No Taming the Debt Beast

Mortgage lending is slowing.

According to Corelogic, housing finance commitments in January 2018 were $33.1 billion. That was a 0.7% increase from the previous month, but 2.2% lower from last year.

Out of that amount, $21.2 billion were owner occupier mortgages, while the remaining $11.9 were investor mortgages. While owner occupier mortgages are up 4.4% from this time last year, investor mortgages are down 12.1% for the same period.

Corelogic housing finance commitments 22-03-2018


Source: Corelogic
[Click to enlarge]

With the mortgage market slowing, banks are getting into a bit of a price war to get bigger market share.

This month, the big four slashed fixed rates on mortgages. A move also targeted to attract investors.

The rate cuts started coming a day after an announcement from the Australian Prudential Regulation Authority (APRA) chairman, Wayne Byres. He said that the 10% cap on investor credit growth is ‘probably reaching the end of its useful life.

Which could mean that APRA may be ready to lift some restrictions.

Loosening credit restrictions now, as the market is slowing could boost demand again.

But as Byres noted, the 30% cap on interest only mortgages is staying.

Interest only mortgages have dropped in recent months. Their share currently makes up 15.2% of all new mortgages. This is well under the 30% cap, and way lower than the peak at 45.6%.

Interest only mortgages have dropped in recent months 22-03-2018


Source: Corelogic
[Click to enlarge]

Many of the smaller lenders have also followed the big four in decreasing mortgage rates.

Which shows that the banks are betting on the Reserve Bank of Australia (RBA) not raising rates any time soon.

In fact, the RBA’s governor Phillip Lowe recently confirmed this himself. As reported by ABC:

Dr Lowe told a room of leading business figures that although “it is likely that the next move in interest rates in Australia will be up, not down”, the RBA “does not see a strong case for a near-term adjustment in monetary policy”.

Low interest rates could keep on fuelling the housing market

Even with all the recent restrictions, house prices are still growing…albeit slower.

According to a recent release by the Australian Bureau of Statistics (ABS), residential housing prices rose by 5% in 2017. Much of the growth was on the June (10.2%) and September (8.3%) quarters, with December quarter growth only at 1%.

In December 2017, Australia’s housing market was valued at $6.9 trillion. That is a $92.9 billion rise from just three months before, and around $1.8 trillion increase since 2014. That is, in the last four years Australia’s dwelling values have increased by over 36%!

They are now at the highest level on record.

Meanwhile, Australian salaries have gone nowhere. Australian wages are not growing anywhere near as fast as housing.

While employment has kept increasing, wage growth has remained subdued.

High household debt still extremely concerning

Wages not growing and property prices at record highs mean that household debt is reaching record highs. And household debt is already becoming a burden that could restrict growth.

Australian household debt is at one of the highest in the world, at almost 200% debt to income ratio.

Household debt affecting consumption is a big worry for the RBA. As they noted in their last meeting:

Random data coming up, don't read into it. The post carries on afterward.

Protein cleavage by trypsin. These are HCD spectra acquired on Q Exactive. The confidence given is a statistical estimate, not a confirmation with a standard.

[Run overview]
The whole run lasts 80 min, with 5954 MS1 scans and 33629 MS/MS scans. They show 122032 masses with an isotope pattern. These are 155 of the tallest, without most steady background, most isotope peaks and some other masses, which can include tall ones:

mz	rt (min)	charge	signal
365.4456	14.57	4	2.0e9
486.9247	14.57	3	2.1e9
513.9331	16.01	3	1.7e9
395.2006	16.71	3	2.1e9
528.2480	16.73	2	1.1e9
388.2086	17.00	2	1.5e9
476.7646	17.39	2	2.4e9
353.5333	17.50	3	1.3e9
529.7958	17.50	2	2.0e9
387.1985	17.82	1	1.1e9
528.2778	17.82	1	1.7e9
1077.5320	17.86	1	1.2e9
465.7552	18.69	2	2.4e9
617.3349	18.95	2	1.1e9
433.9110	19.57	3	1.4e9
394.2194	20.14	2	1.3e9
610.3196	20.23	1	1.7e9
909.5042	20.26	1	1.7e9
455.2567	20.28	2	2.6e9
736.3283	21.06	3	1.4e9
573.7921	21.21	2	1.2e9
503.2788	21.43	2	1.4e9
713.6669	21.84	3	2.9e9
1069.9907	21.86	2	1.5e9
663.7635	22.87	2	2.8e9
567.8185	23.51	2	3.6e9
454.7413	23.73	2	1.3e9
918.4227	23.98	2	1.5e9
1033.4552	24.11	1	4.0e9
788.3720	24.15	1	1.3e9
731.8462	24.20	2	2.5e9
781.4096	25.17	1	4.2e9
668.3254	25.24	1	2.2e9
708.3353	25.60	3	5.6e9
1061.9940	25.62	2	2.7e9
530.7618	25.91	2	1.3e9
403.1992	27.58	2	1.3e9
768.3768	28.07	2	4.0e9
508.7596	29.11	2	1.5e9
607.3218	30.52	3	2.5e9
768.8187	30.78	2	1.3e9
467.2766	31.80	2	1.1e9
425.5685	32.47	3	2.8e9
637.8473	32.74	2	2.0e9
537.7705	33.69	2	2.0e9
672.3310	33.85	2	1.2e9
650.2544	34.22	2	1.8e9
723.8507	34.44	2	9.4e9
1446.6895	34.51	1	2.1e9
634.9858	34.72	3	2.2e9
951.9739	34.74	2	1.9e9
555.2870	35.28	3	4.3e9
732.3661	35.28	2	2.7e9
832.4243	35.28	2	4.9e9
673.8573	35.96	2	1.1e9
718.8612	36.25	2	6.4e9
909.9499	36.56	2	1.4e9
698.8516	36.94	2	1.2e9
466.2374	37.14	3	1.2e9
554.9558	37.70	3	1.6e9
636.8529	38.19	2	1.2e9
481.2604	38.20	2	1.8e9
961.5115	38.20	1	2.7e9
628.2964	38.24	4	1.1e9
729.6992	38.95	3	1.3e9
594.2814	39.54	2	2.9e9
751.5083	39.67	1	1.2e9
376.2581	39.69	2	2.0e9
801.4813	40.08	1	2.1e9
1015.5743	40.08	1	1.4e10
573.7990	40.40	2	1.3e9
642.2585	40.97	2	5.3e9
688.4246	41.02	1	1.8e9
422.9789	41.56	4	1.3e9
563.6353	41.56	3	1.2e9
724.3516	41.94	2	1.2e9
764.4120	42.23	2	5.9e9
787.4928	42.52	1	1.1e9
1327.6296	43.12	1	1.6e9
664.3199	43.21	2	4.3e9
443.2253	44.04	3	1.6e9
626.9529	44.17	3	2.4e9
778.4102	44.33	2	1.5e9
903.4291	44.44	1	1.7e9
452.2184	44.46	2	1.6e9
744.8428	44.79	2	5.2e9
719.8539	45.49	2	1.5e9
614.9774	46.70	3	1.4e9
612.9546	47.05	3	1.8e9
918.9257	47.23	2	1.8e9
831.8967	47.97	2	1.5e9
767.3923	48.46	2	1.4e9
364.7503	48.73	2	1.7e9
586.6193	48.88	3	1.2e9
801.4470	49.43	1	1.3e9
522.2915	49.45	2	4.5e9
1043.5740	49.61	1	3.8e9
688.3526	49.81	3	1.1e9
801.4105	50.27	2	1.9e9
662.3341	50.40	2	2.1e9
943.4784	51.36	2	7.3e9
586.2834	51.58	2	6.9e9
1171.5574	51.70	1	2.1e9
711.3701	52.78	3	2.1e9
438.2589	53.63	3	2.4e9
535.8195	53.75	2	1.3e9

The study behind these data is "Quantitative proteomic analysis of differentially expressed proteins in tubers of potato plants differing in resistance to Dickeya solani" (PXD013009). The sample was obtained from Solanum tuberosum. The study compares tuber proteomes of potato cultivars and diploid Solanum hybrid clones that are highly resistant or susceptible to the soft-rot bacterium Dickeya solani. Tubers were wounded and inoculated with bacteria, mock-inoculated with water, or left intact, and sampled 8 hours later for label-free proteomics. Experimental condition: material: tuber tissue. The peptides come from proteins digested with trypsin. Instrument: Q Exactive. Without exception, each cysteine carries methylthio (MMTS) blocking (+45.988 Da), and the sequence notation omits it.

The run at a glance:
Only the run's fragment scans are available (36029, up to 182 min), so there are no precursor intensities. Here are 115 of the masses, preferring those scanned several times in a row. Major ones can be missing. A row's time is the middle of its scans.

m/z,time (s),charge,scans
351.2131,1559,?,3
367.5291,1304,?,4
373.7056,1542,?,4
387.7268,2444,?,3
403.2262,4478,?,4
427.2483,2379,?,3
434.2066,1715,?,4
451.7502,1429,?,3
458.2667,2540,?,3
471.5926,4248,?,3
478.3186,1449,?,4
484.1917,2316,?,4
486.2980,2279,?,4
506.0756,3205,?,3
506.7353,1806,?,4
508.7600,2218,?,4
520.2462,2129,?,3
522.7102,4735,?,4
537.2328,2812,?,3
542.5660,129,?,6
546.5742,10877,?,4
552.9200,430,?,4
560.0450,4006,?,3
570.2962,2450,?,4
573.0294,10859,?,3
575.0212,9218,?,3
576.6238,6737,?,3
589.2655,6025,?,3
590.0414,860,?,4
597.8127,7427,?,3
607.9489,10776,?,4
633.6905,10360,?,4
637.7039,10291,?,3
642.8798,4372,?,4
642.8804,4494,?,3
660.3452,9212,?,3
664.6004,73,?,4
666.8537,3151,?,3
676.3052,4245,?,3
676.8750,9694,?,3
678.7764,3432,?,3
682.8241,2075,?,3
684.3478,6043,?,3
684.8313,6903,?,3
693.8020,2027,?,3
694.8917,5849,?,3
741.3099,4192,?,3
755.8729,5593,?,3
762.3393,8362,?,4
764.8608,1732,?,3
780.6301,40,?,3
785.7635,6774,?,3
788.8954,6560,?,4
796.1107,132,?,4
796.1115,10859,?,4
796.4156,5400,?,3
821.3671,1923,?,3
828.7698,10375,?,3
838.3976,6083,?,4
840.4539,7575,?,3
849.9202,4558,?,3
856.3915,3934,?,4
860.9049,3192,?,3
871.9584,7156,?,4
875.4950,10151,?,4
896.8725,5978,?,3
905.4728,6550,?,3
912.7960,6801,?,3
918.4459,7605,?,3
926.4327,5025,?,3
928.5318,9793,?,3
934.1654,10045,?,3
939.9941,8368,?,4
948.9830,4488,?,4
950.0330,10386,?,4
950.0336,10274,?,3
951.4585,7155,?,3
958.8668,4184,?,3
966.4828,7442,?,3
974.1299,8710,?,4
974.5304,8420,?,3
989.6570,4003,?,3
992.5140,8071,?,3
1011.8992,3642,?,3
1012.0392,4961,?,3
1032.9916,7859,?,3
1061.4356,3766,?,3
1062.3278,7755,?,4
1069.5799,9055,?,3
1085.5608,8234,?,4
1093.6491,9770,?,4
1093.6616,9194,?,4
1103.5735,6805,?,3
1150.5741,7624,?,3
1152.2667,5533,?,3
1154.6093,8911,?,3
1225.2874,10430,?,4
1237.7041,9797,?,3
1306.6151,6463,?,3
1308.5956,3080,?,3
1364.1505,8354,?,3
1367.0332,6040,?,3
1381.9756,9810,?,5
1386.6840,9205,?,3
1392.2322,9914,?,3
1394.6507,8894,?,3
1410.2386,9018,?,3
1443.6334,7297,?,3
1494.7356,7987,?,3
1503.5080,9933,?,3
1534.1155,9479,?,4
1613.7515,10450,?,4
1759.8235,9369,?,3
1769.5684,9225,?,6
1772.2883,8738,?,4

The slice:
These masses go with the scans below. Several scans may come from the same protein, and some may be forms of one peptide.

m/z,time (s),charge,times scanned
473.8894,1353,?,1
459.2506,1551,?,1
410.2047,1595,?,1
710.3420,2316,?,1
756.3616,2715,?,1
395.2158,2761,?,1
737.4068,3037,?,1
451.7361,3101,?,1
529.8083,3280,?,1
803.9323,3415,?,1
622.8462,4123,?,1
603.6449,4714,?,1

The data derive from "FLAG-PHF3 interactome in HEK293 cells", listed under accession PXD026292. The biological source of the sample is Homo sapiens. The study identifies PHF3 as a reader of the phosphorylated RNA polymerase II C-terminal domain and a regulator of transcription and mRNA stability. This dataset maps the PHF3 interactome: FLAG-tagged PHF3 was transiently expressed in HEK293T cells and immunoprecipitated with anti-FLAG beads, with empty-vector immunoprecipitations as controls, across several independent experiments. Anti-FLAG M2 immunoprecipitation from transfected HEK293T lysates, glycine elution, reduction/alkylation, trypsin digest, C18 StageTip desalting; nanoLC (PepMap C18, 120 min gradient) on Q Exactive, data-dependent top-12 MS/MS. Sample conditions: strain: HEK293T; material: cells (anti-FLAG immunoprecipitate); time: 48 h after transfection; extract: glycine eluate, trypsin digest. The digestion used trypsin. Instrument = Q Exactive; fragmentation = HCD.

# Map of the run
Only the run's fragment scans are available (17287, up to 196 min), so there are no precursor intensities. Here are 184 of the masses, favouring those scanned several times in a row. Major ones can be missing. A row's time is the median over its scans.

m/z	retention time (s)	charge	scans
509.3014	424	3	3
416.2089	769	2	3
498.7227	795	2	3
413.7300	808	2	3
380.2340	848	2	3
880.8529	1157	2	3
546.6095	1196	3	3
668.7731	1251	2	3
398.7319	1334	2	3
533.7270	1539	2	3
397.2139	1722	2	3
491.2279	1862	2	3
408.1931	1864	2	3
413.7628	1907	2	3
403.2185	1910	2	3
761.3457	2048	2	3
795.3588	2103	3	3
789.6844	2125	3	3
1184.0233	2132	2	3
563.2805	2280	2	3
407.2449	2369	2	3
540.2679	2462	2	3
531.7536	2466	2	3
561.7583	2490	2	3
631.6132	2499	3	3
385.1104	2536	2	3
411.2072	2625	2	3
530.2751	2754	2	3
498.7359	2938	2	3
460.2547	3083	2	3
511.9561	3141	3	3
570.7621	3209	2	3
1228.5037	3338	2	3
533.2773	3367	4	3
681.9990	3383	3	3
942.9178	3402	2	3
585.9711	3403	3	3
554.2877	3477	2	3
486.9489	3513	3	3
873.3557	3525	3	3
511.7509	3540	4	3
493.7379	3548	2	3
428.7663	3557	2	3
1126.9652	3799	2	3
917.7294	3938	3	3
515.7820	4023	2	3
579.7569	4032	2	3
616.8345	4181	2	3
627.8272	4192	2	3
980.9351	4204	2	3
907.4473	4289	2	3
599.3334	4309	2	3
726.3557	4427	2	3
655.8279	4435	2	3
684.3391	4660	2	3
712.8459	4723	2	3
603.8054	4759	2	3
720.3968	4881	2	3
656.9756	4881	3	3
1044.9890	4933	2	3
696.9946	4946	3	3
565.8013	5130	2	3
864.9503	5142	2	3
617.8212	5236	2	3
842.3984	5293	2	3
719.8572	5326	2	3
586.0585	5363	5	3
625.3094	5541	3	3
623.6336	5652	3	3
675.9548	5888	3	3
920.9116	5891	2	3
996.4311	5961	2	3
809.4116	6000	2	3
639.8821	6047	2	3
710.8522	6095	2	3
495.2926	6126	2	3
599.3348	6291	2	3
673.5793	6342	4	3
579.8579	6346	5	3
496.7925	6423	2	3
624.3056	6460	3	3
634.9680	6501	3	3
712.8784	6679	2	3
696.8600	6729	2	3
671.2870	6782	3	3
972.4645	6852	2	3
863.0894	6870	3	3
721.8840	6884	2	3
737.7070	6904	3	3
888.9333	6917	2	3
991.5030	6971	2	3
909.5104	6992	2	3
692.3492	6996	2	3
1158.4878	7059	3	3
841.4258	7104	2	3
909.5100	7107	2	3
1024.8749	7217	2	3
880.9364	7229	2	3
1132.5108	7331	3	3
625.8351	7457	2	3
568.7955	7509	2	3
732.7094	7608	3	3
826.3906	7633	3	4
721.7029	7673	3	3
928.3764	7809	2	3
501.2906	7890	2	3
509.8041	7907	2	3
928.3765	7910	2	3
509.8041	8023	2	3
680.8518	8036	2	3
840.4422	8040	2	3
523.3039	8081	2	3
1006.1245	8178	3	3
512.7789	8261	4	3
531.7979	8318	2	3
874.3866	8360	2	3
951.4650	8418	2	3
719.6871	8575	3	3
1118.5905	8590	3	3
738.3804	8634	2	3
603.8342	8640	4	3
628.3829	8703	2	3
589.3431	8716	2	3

The housing markets in Sydney and Melbourne had slowed in preceding months and conditions in housing markets elsewhere had been relatively stable. Tighter credit standards had been helpful in containing the build-up of risk on household balance sheets. Housing credit growth had eased, particularly for investors. However, household debt levels remained high, which contributed to the uncertainty surrounding the outlook for consumption growth. Members agreed that household balance sheets still warranted careful monitoring.

The main argument for high housing demand which in turn has pushed values higher is that Australia has had high population growth.

Yet, while Australia has had high immigration in recent years, I am not sure I buy this theory. Numbers from the Australian Bureau of Statistics show that 11.2% of Australian properties are empty.

That’s a lot of empty houses.

While Australia has had high population growth, in my opinion, low interest rates have aided and abetted the massive increase in property prices.

The RBA kept their rates unchanged at 1.50% once again this month. Rates will likely remain on hold until wages start picking up.

Meanwhile, the US Federal Reserve has been raising rates. US rates are now above the Australian rates for the first time in 18 years.

As more banks around the world follow suit, at some point the RBA will have to raise rates to keep the Australian dollar competitive.

At some point, they will have to tackle and tame the debt beast.

Kind regards,

Selva Freigedo,
Editor, Markets & Money


Selva Freigedo is an analyst with a background in financial economics. Born and raised in Argentina, she has also lived in Brazil, the US and Spain. She has seen economic troubles firsthand, from economic booms to collapses and the ravaging effects of hyperinflation, high unemployment, deposit freezes and debt default. Selva now writes from her vantage point here in Australia. She is lead Editor at the daily e-letter Markets & Money. And every week, she goes through each report and research note produced by our global network of trusted advisors to find the best investment opportunities for you in Australia and overseas. She packages these opportunities for you in Global Investor.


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